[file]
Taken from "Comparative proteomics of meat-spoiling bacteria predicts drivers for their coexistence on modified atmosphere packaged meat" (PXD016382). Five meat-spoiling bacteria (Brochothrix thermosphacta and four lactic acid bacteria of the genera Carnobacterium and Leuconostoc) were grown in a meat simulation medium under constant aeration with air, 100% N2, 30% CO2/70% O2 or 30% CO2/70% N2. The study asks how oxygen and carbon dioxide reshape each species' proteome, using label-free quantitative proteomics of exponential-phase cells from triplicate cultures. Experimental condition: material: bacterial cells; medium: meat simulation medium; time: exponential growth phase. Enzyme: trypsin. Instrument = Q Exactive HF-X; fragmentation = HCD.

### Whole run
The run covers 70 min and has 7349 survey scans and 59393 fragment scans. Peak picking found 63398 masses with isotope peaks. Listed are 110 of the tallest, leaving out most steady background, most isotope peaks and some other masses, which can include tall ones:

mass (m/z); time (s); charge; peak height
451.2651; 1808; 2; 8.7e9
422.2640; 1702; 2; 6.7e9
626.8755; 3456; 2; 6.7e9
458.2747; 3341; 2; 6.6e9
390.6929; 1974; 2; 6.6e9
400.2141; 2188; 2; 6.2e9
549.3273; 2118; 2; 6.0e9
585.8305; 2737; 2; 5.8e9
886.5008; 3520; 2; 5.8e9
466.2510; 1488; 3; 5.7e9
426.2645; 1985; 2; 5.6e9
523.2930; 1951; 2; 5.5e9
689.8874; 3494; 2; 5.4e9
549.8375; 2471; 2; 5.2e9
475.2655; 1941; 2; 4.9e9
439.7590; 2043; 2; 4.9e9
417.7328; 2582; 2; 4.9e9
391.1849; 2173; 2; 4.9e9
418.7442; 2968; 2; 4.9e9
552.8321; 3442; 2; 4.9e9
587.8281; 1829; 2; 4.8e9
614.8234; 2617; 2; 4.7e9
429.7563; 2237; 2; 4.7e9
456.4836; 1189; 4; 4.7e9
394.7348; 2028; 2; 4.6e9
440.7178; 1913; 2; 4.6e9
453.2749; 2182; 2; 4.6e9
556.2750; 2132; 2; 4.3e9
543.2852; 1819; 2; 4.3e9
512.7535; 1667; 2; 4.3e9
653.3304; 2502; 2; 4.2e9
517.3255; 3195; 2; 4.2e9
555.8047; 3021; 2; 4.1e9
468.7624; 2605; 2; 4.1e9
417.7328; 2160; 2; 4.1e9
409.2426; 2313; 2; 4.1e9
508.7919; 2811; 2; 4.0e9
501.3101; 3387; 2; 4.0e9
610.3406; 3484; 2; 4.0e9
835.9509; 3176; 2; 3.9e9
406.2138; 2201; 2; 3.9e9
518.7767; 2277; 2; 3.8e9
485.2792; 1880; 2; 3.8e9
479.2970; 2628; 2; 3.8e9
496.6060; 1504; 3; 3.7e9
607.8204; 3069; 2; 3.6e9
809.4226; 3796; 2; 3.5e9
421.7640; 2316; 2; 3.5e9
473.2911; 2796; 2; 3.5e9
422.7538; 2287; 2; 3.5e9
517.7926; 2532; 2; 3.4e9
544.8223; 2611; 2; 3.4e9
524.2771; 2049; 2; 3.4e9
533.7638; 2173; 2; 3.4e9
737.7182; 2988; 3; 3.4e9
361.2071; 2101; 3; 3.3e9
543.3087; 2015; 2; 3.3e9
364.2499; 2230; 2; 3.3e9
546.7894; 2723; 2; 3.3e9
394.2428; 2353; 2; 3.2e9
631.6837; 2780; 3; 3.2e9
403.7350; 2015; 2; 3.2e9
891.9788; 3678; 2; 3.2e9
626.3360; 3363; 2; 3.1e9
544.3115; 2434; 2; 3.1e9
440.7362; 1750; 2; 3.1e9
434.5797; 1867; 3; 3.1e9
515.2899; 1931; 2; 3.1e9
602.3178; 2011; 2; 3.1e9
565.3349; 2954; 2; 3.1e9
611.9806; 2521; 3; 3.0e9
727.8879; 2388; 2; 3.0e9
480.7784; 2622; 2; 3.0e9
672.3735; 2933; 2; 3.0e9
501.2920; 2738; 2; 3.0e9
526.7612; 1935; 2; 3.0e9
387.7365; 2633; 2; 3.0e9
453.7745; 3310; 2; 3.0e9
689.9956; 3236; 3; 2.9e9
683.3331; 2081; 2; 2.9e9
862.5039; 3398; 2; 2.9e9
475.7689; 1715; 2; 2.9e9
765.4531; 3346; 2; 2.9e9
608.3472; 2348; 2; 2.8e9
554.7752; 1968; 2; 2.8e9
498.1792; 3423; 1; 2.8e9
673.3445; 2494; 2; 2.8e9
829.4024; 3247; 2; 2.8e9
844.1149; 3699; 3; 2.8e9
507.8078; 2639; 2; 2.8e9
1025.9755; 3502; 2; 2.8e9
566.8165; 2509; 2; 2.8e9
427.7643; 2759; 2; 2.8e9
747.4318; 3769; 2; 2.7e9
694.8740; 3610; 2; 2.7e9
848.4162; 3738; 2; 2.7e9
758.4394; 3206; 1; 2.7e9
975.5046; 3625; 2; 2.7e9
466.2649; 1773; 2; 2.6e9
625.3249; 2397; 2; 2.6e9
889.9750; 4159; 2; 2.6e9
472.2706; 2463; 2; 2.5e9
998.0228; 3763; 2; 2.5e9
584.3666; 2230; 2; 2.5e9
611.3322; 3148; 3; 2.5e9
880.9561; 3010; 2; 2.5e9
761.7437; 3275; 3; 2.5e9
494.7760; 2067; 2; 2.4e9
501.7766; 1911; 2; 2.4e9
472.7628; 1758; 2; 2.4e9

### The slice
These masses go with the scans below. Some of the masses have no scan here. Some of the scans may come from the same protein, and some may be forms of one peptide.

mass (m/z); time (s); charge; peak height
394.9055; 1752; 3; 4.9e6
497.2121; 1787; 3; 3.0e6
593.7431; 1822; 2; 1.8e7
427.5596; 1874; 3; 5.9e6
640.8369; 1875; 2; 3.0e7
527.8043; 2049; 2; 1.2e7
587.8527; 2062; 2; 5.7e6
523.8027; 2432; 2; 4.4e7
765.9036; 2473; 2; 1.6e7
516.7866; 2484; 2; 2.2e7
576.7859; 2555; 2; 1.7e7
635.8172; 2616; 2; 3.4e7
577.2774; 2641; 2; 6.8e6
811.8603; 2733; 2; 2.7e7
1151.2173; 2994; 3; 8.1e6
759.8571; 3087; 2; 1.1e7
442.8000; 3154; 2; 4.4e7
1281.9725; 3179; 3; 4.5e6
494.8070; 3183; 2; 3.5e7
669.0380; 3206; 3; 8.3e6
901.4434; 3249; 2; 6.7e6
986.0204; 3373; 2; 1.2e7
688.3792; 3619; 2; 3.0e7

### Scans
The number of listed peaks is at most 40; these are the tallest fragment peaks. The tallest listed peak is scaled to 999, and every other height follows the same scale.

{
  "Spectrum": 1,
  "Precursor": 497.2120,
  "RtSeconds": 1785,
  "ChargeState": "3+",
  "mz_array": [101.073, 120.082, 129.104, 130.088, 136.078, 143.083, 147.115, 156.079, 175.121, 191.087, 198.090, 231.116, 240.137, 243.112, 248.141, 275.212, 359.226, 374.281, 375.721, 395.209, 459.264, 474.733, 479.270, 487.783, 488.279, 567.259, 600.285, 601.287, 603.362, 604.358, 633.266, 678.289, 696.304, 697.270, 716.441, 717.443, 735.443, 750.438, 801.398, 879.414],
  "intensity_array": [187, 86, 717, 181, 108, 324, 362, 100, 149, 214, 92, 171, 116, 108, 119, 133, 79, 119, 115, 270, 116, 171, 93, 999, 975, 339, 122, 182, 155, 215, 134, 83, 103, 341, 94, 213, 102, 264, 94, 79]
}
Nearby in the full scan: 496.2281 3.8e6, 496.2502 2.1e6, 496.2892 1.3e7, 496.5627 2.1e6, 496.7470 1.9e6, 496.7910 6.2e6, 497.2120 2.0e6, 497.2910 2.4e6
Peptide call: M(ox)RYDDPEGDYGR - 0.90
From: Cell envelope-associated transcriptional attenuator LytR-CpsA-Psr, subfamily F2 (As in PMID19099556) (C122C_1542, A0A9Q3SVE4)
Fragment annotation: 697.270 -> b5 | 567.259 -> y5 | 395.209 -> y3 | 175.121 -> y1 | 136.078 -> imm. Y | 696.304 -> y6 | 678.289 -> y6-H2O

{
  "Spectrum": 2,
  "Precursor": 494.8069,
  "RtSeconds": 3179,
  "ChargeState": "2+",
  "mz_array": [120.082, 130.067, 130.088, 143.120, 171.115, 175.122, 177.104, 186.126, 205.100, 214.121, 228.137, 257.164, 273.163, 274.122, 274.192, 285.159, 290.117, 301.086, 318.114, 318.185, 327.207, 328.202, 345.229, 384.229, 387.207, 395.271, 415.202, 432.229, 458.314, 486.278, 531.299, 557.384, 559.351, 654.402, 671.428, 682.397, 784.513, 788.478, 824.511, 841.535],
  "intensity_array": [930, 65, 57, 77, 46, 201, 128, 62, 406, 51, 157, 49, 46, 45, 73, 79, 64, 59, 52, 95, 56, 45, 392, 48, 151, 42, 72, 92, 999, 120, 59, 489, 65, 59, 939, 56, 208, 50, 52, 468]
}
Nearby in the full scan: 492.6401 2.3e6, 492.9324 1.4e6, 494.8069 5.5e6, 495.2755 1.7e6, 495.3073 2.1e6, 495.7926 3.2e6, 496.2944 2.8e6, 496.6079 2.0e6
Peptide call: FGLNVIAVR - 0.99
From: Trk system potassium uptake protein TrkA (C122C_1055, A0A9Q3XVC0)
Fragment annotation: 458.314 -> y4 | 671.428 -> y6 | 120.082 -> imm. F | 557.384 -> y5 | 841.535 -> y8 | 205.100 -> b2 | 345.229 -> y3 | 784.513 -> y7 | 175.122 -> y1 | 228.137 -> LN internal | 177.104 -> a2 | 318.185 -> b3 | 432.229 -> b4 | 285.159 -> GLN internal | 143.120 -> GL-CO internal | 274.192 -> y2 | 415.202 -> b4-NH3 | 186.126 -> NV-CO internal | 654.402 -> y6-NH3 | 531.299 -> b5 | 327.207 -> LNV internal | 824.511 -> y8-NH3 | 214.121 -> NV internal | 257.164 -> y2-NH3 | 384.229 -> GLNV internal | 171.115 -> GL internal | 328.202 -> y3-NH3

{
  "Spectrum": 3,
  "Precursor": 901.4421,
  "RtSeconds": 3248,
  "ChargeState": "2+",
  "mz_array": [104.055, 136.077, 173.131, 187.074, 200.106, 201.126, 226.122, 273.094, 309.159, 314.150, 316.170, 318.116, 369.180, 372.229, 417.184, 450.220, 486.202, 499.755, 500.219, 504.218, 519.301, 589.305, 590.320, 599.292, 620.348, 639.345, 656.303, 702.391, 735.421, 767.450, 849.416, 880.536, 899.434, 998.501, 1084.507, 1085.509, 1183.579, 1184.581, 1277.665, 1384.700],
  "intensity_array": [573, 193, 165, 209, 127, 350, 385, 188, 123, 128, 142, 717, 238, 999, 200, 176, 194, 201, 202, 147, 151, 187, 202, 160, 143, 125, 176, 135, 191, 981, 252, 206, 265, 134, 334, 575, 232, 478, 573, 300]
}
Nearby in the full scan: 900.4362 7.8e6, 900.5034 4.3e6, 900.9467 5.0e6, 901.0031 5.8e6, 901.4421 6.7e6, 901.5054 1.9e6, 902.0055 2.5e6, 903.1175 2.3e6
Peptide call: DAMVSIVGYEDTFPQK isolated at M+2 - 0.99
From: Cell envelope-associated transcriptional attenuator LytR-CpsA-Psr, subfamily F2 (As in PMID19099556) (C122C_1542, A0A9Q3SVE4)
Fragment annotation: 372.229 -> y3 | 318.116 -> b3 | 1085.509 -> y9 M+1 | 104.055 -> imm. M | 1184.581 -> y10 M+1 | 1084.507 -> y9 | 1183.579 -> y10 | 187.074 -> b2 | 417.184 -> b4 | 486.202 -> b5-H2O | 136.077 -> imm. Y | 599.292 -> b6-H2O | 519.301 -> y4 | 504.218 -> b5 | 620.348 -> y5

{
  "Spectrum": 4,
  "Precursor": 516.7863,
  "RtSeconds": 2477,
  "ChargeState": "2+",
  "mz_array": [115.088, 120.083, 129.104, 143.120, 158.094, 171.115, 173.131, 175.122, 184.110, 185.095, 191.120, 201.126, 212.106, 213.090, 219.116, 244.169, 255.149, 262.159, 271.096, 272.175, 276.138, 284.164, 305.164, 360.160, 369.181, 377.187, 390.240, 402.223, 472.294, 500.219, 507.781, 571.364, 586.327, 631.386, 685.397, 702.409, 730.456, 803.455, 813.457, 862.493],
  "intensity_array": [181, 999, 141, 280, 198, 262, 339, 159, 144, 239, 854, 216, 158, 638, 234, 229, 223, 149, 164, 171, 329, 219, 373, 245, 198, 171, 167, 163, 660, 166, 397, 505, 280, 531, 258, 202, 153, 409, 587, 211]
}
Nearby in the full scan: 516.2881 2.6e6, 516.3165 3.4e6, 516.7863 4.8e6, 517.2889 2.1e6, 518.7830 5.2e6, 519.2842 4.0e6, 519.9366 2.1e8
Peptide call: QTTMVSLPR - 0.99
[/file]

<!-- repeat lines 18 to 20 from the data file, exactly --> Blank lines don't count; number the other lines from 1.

549.8375; 2471; 2; 5.2e9
475.2655; 1941; 2; 4.9e9
439.7590; 2043; 2; 4.9e9